Are Diversity and Inclusion initiatives good for business?

 

 

Recently, it was announced the BBC paid a female broadcaster, Sarah Montague, £400,000 in recognition of an historical pay gap between her and her male counterparts; and it’s since become apparent there’s at least another 120 such cases being investigated.

In fact, the BBC has one of the highest profile gender pay gaps since its 2017 disclosure of ‘on-air’ talent reward rates was released. The BBC is now in the spotlight, with the world keen to see how it will tackle the issue many other large organisations are facing into. At first glance it seems they are taking the route of compensation and pay outs to retain the female talent it has not favoured.

shows the balance when it comes to money

More worryingly for the BBC though, is that a gender pay gap is a clear and transparent symptom of a non-inclusive culture. Yet, with its 2016-2020 D&I strategy, ‘embracing diversity in everything we do’, the BBC has been funding a host of activities to support a diverse working population. Initiatives have been in place to encourage under-represented groups to speak out and have a voice, to feel a sense of belonging and to get the most out of their career opportunities.

So, with such a high-profile focus on Diversity and Inclusion in place, how can something as obvious and basic as reward and recognition become so starkly biased towards the 67% ‘on air’ male talent population and so non-inclusive of minority female talent?

The BBC is not on its own, there are many leading employers ‘setting the standard’ in Diversity and Inclusion with a host of high-profile initiatives aimed at including a broad church of people from all backgrounds. Diversity and Inclusion is progressively the issue organisations are keen to show they’re doing something about, and employees are increasingly invited to take part in ever more innovative initiatives designed to encourage sharing of values and fostering a feeling of belonging.

So, what’s going wrong?

Working populations are now bought into the Diversity and Inclusion agenda and they are keen to take part in a spirit of ‘what’s in it for me?’, and there’s nothing wrong with that; people should feel individually valued, rewarded and that they matter. But, and it’s a big ‘but’, Diversity and Inclusion initiatives can be seen as temporary or extracurricular, not ‘business as usual’, and not all initiatives achieve what they set out to do, potentially leaving a feeling of failure resulting in a detrimental impact on overall D&I objectives.

For instance, when organisations set targets for gender or ethnicity representation by a certain date and then fail to achieve it, two things happen. Firstly, the women or BAME employees, that entered the organisation as part of the target, have to work harder to prove their capability as they are inevitably under suspicion they were given favourable conditions to enter the business.  Secondly, the organisation may just roundly view the initiative as a failure and back away from the idea of having more women and BAME candidates in the future.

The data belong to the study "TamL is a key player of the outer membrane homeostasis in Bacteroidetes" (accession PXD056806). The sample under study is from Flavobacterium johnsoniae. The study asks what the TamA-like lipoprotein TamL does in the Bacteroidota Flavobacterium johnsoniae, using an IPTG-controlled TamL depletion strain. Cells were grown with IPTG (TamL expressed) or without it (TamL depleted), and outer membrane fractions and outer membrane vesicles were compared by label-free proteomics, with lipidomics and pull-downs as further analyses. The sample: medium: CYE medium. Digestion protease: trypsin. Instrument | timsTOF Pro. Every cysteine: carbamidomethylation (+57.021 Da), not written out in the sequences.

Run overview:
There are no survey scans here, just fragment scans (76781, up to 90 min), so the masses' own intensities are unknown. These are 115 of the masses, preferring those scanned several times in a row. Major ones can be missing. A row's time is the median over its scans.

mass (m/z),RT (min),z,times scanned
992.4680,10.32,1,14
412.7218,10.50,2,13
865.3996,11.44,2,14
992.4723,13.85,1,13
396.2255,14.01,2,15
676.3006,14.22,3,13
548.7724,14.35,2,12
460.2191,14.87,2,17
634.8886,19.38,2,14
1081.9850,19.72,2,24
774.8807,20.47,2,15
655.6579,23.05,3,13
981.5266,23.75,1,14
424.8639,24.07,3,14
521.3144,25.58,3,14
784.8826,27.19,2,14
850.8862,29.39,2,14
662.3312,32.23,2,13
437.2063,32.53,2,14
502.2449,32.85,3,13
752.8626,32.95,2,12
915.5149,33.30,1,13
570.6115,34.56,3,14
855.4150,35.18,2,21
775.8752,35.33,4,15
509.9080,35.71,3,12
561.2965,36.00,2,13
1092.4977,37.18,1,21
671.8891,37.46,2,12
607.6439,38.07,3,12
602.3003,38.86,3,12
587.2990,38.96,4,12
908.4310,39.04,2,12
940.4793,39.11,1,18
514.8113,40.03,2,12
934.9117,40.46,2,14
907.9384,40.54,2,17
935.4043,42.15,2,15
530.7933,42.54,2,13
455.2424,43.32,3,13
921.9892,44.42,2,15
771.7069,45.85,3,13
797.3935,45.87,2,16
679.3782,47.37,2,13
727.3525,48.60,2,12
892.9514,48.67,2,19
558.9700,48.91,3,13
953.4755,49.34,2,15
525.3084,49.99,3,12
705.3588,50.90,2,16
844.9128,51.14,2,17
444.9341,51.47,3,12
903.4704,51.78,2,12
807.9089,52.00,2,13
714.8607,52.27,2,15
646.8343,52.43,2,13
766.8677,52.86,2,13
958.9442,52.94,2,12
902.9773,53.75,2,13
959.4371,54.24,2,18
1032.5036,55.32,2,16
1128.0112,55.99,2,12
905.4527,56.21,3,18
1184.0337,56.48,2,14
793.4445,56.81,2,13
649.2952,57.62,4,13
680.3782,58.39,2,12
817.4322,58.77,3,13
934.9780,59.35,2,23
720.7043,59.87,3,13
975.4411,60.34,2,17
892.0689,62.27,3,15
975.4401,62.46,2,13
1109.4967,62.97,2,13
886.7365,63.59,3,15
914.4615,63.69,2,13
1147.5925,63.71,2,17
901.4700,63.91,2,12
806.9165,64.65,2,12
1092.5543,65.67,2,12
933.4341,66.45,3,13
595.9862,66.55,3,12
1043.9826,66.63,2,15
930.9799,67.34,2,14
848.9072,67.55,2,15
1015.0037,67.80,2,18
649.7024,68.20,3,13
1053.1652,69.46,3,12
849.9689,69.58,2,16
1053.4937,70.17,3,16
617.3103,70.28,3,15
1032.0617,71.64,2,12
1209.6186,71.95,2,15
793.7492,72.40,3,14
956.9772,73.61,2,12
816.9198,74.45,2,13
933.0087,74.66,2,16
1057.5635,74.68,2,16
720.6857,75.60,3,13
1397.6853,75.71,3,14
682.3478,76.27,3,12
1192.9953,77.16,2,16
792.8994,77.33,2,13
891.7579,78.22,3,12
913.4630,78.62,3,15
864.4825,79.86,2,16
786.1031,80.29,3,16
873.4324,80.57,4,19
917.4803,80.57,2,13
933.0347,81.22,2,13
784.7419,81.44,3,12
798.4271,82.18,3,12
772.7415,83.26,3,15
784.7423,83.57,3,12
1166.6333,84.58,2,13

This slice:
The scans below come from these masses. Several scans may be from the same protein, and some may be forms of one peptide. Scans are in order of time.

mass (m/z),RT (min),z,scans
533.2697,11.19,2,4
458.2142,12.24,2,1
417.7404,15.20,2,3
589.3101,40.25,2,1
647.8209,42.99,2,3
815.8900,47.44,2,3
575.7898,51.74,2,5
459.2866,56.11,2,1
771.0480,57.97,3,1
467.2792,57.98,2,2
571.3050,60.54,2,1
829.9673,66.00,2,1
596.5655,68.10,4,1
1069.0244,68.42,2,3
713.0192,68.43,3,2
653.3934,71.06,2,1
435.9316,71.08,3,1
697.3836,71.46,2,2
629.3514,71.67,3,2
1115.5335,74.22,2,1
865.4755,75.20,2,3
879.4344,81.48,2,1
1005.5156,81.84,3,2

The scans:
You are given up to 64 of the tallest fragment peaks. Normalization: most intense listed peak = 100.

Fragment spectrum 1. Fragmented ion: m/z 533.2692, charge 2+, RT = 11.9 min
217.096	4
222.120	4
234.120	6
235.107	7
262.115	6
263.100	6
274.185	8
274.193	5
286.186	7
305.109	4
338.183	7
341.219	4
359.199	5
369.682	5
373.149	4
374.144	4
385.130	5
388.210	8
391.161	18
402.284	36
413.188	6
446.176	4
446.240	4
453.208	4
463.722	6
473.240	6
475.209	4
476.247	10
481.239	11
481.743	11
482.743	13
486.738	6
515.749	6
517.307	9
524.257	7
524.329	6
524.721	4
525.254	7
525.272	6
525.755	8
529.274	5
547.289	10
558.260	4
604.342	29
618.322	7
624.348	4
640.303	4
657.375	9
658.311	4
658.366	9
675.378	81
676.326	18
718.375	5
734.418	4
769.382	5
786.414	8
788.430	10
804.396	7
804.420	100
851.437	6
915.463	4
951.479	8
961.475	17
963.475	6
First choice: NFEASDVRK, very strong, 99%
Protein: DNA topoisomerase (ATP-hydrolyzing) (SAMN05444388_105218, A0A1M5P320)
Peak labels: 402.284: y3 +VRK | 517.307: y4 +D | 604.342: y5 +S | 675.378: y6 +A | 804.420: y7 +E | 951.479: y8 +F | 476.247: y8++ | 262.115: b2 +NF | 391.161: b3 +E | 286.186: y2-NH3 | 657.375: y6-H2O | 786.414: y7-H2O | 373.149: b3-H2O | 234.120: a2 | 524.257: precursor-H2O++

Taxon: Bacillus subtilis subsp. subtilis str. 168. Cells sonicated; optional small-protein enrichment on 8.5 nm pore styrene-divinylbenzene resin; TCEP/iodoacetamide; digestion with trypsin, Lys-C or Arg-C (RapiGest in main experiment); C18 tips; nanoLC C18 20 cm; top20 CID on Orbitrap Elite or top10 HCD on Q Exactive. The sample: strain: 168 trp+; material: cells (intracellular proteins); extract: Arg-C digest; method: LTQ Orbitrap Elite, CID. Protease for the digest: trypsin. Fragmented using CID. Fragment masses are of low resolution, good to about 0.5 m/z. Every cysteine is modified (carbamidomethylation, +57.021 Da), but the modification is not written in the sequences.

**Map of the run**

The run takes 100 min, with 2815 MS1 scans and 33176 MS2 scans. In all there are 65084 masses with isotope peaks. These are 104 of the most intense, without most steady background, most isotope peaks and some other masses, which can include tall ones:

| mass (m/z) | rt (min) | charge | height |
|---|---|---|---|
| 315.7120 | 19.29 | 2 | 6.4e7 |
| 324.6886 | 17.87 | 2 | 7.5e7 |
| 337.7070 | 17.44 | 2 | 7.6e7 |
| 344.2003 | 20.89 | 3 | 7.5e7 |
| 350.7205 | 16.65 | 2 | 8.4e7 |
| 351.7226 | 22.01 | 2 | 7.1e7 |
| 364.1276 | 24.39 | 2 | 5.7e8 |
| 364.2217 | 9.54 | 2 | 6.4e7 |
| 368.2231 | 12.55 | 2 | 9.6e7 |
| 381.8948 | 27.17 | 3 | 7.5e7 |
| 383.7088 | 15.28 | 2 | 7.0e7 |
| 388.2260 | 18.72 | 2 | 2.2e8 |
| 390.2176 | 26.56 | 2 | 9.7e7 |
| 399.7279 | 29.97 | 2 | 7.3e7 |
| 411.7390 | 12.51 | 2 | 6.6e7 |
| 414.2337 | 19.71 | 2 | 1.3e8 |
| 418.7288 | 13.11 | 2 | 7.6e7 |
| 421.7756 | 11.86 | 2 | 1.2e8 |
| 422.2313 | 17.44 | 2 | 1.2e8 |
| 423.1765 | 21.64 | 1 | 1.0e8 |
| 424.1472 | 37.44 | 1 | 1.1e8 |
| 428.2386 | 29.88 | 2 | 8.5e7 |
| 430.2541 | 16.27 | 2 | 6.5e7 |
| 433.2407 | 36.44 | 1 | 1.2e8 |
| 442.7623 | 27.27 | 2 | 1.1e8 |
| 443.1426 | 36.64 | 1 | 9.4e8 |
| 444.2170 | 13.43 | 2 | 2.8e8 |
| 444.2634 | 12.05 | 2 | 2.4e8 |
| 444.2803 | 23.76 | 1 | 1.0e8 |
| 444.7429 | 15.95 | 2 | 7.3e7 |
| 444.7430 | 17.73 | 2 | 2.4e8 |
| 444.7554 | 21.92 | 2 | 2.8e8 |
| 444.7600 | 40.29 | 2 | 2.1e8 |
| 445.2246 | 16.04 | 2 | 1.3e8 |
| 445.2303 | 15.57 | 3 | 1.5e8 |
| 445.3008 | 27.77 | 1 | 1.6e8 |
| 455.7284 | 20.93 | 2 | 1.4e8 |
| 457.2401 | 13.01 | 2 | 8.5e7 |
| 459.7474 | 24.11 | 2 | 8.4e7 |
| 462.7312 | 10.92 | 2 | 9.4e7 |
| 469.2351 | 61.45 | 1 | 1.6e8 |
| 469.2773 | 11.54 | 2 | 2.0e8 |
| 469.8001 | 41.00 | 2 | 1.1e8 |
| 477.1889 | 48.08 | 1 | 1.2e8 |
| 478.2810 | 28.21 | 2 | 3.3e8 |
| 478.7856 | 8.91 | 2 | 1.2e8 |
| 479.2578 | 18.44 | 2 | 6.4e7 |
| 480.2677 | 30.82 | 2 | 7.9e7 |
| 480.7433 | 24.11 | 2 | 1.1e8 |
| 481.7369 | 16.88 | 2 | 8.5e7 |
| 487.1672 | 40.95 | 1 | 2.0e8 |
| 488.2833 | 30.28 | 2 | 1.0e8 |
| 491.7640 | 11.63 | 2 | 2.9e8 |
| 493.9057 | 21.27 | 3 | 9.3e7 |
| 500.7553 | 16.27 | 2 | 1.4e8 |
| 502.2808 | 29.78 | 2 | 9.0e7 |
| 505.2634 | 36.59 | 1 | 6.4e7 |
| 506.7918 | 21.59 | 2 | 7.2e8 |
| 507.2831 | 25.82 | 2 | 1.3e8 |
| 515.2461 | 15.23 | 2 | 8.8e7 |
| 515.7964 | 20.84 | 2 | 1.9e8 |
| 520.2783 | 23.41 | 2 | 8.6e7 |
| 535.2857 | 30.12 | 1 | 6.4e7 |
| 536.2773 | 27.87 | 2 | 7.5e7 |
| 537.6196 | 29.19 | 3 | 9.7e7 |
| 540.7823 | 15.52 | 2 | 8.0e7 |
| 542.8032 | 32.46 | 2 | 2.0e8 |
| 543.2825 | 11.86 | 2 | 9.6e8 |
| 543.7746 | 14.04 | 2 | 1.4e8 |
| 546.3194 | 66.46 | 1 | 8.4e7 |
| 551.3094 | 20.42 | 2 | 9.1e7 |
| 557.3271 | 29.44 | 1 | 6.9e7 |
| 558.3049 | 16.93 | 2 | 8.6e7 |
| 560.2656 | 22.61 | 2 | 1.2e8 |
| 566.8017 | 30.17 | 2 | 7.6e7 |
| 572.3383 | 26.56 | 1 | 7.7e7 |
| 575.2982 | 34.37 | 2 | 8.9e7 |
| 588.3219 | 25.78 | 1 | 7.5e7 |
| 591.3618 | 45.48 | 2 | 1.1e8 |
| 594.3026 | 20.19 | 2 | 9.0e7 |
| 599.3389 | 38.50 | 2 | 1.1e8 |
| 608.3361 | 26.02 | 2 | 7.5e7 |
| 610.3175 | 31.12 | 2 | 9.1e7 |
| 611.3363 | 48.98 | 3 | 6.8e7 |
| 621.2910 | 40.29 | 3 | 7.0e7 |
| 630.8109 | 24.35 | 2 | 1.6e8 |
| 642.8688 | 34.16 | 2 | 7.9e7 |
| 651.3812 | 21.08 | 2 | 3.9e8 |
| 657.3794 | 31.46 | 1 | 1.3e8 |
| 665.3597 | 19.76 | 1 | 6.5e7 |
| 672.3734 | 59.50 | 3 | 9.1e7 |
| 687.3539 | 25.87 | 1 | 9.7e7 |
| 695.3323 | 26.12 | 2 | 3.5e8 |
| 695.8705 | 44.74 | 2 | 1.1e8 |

Initiatives also tend to treat symptoms, not causes. As in the example above, having a target to increase female or BAME representation does not deal with the issue of why there is under-representation now. In the BBC’s case, years of focus on female representation have not had a positive impact on gender bias; clearly evidenced by the pay gap.

The real issue is that imbalances and barriers to inclusion are hidden deep within fundamental policies, processes and practice, all of which need to be critically analysed to diagnose cause, not highlight the impact of effect. Organisational leaders need to understand the extent of their leadership shadow and the impact it has on behaviour in the workplace and change their approach to suit.

Most importantly, leaders need to understand the difference between ‘Diversity’ and ‘Inclusion’. You cannot have one without the other, but many organisations fall short of achieving sustainable change because, whilst they’re attracting a greater diversity of people, they fail to shift their culture to embrace difference and include everyone. Unfortunately, this is a classic feature of treating symptoms not causes and often the result leaves an organisation with a truly well-intentioned culture, ambitious to do the right thing and keen to be inclusive, yet, destined to fail to make change happen. Potentially more damaging is that failure leads to a lack of appetite to support continued effort and, ultimately, impacts adversely on the whole diversity and inclusion agenda.

Making real change happen is not just about being the right thing to do, it’s also not just about becoming a nicer, more welcoming employer. It’s not just about high profile initiatives to showcase diversity objectives either. Whilst all of these things are to be applauded, positive, sustainable change has to be rooted in ‘business as usual’ in all elements and phases of the employee lifecycle. It has to be ‘life at work’, every day.

  • Move D&I into the mainstream, tackle causes not symptoms, and D&I has a real chance to make business better.
  • This is our mission at the Clear Company.
  • Talk to us to know more.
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